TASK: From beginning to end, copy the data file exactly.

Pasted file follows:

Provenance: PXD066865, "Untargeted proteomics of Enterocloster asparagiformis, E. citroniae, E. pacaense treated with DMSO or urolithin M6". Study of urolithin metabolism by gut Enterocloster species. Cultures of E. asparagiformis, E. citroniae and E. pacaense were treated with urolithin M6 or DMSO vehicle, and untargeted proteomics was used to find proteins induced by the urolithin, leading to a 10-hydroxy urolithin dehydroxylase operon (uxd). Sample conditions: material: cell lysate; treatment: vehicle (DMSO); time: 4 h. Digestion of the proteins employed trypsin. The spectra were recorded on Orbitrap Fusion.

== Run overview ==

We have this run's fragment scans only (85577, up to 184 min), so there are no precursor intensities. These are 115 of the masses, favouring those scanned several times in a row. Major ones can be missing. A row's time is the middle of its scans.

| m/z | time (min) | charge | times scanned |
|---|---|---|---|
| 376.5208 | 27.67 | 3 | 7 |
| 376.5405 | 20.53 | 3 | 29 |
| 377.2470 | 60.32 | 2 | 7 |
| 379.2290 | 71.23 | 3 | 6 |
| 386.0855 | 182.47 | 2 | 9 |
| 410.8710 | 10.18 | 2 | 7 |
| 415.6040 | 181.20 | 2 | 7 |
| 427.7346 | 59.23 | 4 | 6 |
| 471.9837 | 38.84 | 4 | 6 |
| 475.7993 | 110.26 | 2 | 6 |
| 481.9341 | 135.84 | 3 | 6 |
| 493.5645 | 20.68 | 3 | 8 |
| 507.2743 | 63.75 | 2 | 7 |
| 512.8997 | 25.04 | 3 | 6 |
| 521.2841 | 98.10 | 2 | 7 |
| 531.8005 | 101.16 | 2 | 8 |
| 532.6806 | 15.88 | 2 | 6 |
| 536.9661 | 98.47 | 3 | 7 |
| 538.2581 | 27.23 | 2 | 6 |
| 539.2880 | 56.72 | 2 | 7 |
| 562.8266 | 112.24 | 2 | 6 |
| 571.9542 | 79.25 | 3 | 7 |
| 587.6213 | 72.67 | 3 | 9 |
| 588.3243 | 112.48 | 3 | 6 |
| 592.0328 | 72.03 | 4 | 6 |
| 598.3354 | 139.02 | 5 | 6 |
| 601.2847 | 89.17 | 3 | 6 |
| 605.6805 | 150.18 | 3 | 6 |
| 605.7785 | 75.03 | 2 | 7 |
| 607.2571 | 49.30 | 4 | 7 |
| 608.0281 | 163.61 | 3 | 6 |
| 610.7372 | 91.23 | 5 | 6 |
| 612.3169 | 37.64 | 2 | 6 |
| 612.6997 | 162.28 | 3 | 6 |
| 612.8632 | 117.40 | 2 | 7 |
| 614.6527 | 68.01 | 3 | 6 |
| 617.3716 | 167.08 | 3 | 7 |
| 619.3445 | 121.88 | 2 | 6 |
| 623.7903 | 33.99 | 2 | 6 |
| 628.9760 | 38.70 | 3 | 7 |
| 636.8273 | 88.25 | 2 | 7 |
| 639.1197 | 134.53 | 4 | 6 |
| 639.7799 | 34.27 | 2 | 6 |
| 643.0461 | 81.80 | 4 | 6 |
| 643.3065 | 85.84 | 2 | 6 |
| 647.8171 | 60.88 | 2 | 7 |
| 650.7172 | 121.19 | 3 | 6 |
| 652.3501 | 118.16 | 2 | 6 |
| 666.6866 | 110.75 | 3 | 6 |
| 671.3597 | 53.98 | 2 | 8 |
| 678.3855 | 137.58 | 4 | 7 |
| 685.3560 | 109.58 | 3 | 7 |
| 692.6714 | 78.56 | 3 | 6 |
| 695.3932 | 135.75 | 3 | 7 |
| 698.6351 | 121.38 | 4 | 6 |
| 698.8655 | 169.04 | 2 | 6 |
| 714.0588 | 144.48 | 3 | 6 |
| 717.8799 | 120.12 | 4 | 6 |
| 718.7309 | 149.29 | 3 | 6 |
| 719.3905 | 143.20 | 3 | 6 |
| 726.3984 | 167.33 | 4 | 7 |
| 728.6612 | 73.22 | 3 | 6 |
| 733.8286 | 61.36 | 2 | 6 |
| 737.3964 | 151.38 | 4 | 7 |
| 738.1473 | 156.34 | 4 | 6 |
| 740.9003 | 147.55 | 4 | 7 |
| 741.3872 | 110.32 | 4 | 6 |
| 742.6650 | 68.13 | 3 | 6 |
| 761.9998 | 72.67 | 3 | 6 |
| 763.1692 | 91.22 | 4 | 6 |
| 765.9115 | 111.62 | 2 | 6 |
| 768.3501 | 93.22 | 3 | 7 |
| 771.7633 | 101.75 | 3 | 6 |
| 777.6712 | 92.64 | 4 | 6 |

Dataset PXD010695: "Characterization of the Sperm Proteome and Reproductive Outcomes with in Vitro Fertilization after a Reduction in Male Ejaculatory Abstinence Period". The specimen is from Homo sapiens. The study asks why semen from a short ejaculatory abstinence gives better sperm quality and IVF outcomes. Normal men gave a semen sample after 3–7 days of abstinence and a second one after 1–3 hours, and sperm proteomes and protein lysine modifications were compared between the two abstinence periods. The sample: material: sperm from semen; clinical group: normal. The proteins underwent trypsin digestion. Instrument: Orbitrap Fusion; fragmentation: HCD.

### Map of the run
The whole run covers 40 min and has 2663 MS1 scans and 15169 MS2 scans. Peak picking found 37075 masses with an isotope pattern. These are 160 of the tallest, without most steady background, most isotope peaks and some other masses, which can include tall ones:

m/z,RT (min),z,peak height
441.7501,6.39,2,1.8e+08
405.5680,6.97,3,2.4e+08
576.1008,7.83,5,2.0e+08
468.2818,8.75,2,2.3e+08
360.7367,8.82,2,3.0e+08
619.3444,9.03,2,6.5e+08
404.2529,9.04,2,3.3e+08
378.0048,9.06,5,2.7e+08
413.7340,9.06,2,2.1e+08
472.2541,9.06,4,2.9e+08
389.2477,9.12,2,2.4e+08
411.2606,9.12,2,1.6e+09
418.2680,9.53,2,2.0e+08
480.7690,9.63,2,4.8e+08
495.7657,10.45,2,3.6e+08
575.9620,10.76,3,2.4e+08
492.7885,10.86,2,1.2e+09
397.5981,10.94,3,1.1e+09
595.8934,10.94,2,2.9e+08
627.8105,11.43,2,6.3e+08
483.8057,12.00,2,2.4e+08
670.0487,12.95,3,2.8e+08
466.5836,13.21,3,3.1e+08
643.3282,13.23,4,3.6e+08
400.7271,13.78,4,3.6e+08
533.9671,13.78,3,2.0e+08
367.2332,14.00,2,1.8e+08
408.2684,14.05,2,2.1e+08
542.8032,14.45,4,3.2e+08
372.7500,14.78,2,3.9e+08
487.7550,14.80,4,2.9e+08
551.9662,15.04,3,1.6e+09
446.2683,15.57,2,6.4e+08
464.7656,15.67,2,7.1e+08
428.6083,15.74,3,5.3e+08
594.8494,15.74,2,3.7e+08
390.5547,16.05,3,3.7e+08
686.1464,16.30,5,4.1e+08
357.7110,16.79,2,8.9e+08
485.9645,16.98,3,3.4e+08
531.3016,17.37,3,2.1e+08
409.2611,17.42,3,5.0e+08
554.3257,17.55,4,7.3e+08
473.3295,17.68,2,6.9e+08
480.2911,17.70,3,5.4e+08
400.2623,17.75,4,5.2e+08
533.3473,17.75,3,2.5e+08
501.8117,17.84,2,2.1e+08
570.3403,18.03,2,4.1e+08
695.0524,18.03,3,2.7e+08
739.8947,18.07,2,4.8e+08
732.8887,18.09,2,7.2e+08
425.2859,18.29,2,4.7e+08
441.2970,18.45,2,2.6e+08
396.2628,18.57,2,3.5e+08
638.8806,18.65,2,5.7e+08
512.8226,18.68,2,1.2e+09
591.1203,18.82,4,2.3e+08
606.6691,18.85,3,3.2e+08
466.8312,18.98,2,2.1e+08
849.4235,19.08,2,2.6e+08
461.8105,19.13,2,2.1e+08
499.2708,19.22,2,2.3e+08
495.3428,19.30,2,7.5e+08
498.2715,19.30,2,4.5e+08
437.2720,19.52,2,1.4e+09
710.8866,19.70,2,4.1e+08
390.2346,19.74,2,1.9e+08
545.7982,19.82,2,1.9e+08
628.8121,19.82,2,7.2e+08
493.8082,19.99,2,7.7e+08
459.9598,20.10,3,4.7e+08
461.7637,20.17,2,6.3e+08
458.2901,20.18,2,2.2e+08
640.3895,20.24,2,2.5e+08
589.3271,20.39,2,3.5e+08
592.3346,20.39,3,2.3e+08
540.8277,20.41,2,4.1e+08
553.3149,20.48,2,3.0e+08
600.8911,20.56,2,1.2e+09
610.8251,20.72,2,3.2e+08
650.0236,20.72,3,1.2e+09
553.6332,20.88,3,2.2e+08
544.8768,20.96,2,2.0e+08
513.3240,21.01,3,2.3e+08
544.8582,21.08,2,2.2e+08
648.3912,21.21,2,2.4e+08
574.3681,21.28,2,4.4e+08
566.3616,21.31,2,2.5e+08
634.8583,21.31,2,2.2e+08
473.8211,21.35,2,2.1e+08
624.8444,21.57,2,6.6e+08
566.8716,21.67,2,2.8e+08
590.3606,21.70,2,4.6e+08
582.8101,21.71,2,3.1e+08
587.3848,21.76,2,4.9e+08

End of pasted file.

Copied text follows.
Provenance: PXD066865, "Untargeted proteomics of Enterocloster asparagiformis, E. citroniae, E. pacaense treated with DMSO or urolithin M6". Study of urolithin metabolism by gut Enterocloster species. Cultures of E. asparagiformis, E. citroniae and E. pacaense were treated with urolithin M6 or DMSO vehicle, and untargeted proteomics was used to find proteins induced by the urolithin, leading to a 10-hydroxy urolithin dehydroxylase operon (uxd). Sample conditions: material: cell lysate; treatment: vehicle (DMSO); time: 4 h. Digestion of the proteins employed trypsin. The spectra were recorded on Orbitrap Fusion.

== Run overview ==

We have this run's fragment scans only (85577, up to 184 min), so there are no precursor intensities. These are 115 of the masses, favouring those scanned several times in a row. Major ones can be missing. A row's time is the middle of its scans.

| m/z | time (min) | charge | times scanned |
|---|---|---|---|
| 376.5208 | 27.67 | 3 | 7 |
| 376.5405 | 20.53 | 3 | 29 |
| 377.2470 | 60.32 | 2 | 7 |
| 379.2290 | 71.23 | 3 | 6 |
| 386.0855 | 182.47 | 2 | 9 |
| 410.8710 | 10.18 | 2 | 7 |
| 415.6040 | 181.20 | 2 | 7 |
| 427.7346 | 59.23 | 4 | 6 |
| 471.9837 | 38.84 | 4 | 6 |
| 475.7993 | 110.26 | 2 | 6 |
| 481.9341 | 135.84 | 3 | 6 |
| 493.5645 | 20.68 | 3 | 8 |
| 507.2743 | 63.75 | 2 | 7 |
| 512.8997 | 25.04 | 3 | 6 |
| 521.2841 | 98.10 | 2 | 7 |
| 531.8005 | 101.16 | 2 | 8 |
| 532.6806 | 15.88 | 2 | 6 |
| 536.9661 | 98.47 | 3 | 7 |
| 538.2581 | 27.23 | 2 | 6 |
| 539.2880 | 56.72 | 2 | 7 |
| 562.8266 | 112.24 | 2 | 6 |
| 571.9542 | 79.25 | 3 | 7 |
| 587.6213 | 72.67 | 3 | 9 |
| 588.3243 | 112.48 | 3 | 6 |
| 592.0328 | 72.03 | 4 | 6 |
| 598.3354 | 139.02 | 5 | 6 |
| 601.2847 | 89.17 | 3 | 6 |
| 605.6805 | 150.18 | 3 | 6 |
| 605.7785 | 75.03 | 2 | 7 |
| 607.2571 | 49.30 | 4 | 7 |
| 608.0281 | 163.61 | 3 | 6 |
| 610.7372 | 91.23 | 5 | 6 |
| 612.3169 | 37.64 | 2 | 6 |
| 612.6997 | 162.28 | 3 | 6 |
| 612.8632 | 117.40 | 2 | 7 |
| 614.6527 | 68.01 | 3 | 6 |
| 617.3716 | 167.08 | 3 | 7 |
| 619.3445 | 121.88 | 2 | 6 |
| 623.7903 | 33.99 | 2 | 6 |
| 628.9760 | 38.70 | 3 | 7 |
| 636.8273 | 88.25 | 2 | 7 |
| 639.1197 | 134.53 | 4 | 6 |
| 639.7799 | 34.27 | 2 | 6 |
| 643.0461 | 81.80 | 4 | 6 |
| 643.3065 | 85.84 | 2 | 6 |
| 647.8171 | 60.88 | 2 | 7 |
| 650.7172 | 121.19 | 3 | 6 |
| 652.3501 | 118.16 | 2 | 6 |
| 666.6866 | 110.75 | 3 | 6 |
| 671.3597 | 53.98 | 2 | 8 |
| 678.3855 | 137.58 | 4 | 7 |
| 685.3560 | 109.58 | 3 | 7 |
| 692.6714 | 78.56 | 3 | 6 |
| 695.3932 | 135.75 | 3 | 7 |
| 698.6351 | 121.38 | 4 | 6 |
| 698.8655 | 169.04 | 2 | 6 |
| 714.0588 | 144.48 | 3 | 6 |
| 717.8799 | 120.12 | 4 | 6 |
| 718.7309 | 149.29 | 3 | 6 |
| 719.3905 | 143.20 | 3 | 6 |
| 726.3984 | 167.33 | 4 | 7 |
| 728.6612 | 73.22 | 3 | 6 |
| 733.8286 | 61.36 | 2 | 6 |
| 737.3964 | 151.38 | 4 | 7 |
| 738.1473 | 156.34 | 4 | 6 |
| 740.9003 | 147.55 | 4 | 7 |
| 741.3872 | 110.32 | 4 | 6 |
| 742.6650 | 68.13 | 3 | 6 |
| 761.9998 | 72.67 | 3 | 6 |
| 763.1692 | 91.22 | 4 | 6 |
| 765.9115 | 111.62 | 2 | 6 |
| 768.3501 | 93.22 | 3 | 7 |
| 771.7633 | 101.75 | 3 | 6 |
| 777.6712 | 92.64 | 4 | 6 |

Dataset PXD010695: "Characterization of the Sperm Proteome and Reproductive Outcomes with in Vitro Fertilization after a Reduction in Male Ejaculatory Abstinence Period". The specimen is from Homo sapiens. The study asks why semen from a short ejaculatory abstinence gives better sperm quality and IVF outcomes. Normal men gave a semen sample after 3–7 days of abstinence and a second one after 1–3 hours, and sperm proteomes and protein lysine modifications were compared between the two abstinence periods. The sample: material: sperm from semen; clinical group: normal. The proteins underwent trypsin digestion. Instrument: Orbitrap Fusion; fragmentation: HCD.

### Map of the run
The whole run covers 40 min and has 2663 MS1 scans and 15169 MS2 scans. Peak picking found 37075 masses with an isotope pattern. These are 160 of the tallest, without most steady background, most isotope peaks and some other masses, which can include tall ones:

m/z,RT (min),z,peak height
441.7501,6.39,2,1.8e+08
405.5680,6.97,3,2.4e+08
576.1008,7.83,5,2.0e+08
468.2818,8.75,2,2.3e+08
360.7367,8.82,2,3.0e+08
619.3444,9.03,2,6.5e+08
404.2529,9.04,2,3.3e+08
378.0048,9.06,5,2.7e+08
413.7340,9.06,2,2.1e+08
472.2541,9.06,4,2.9e+08
389.2477,9.12,2,2.4e+08
411.2606,9.12,2,1.6e+09
418.2680,9.53,2,2.0e+08
480.7690,9.63,2,4.8e+08
495.7657,10.45,2,3.6e+08
575.9620,10.76,3,2.4e+08
492.7885,10.86,2,1.2e+09
397.5981,10.94,3,1.1e+09
595.8934,10.94,2,2.9e+08
627.8105,11.43,2,6.3e+08
483.8057,12.00,2,2.4e+08
670.0487,12.95,3,2.8e+08
466.5836,13.21,3,3.1e+08
643.3282,13.23,4,3.6e+08
400.7271,13.78,4,3.6e+08
533.9671,13.78,3,2.0e+08
367.2332,14.00,2,1.8e+08
408.2684,14.05,2,2.1e+08
542.8032,14.45,4,3.2e+08
372.7500,14.78,2,3.9e+08
487.7550,14.80,4,2.9e+08
551.9662,15.04,3,1.6e+09
446.2683,15.57,2,6.4e+08
464.7656,15.67,2,7.1e+08
428.6083,15.74,3,5.3e+08
594.8494,15.74,2,3.7e+08
390.5547,16.05,3,3.7e+08
686.1464,16.30,5,4.1e+08
357.7110,16.79,2,8.9e+08
485.9645,16.98,3,3.4e+08
531.3016,17.37,3,2.1e+08
409.2611,17.42,3,5.0e+08
554.3257,17.55,4,7.3e+08
473.3295,17.68,2,6.9e+08
480.2911,17.70,3,5.4e+08
400.2623,17.75,4,5.2e+08
533.3473,17.75,3,2.5e+08
501.8117,17.84,2,2.1e+08
570.3403,18.03,2,4.1e+08
695.0524,18.03,3,2.7e+08
739.8947,18.07,2,4.8e+08
732.8887,18.09,2,7.2e+08
425.2859,18.29,2,4.7e+08
441.2970,18.45,2,2.6e+08
396.2628,18.57,2,3.5e+08
638.8806,18.65,2,5.7e+08
512.8226,18.68,2,1.2e+09
591.1203,18.82,4,2.3e+08
606.6691,18.85,3,3.2e+08
466.8312,18.98,2,2.1e+08
849.4235,19.08,2,2.6e+08
461.8105,19.13,2,2.1e+08
499.2708,19.22,2,2.3e+08
495.3428,19.30,2,7.5e+08
498.2715,19.30,2,4.5e+08
437.2720,19.52,2,1.4e+09
710.8866,19.70,2,4.1e+08
390.2346,19.74,2,1.9e+08
545.7982,19.82,2,1.9e+08
628.8121,19.82,2,7.2e+08
493.8082,19.99,2,7.7e+08
459.9598,20.10,3,4.7e+08
461.7637,20.17,2,6.3e+08
458.2901,20.18,2,2.2e+08
640.3895,20.24,2,2.5e+08
589.3271,20.39,2,3.5e+08
592.3346,20.39,3,2.3e+08
540.8277,20.41,2,4.1e+08
553.3149,20.48,2,3.0e+08
600.8911,20.56,2,1.2e+09
610.8251,20.72,2,3.2e+08
650.0236,20.72,3,1.2e+09
553.6332,20.88,3,2.2e+08
544.8768,20.96,2,2.0e+08
513.3240,21.01,3,2.3e+08
544.8582,21.08,2,2.2e+08
648.3912,21.21,2,2.4e+08
574.3681,21.28,2,4.4e+08
566.3616,21.31,2,2.5e+08
634.8583,21.31,2,2.2e+08
473.8211,21.35,2,2.1e+08
624.8444,21.57,2,6.6e+08
566.8716,21.67,2,2.8e+08
590.3606,21.70,2,4.6e+08
582.8101,21.71,2,3.1e+08
587.3848,21.76,2,4.9e+08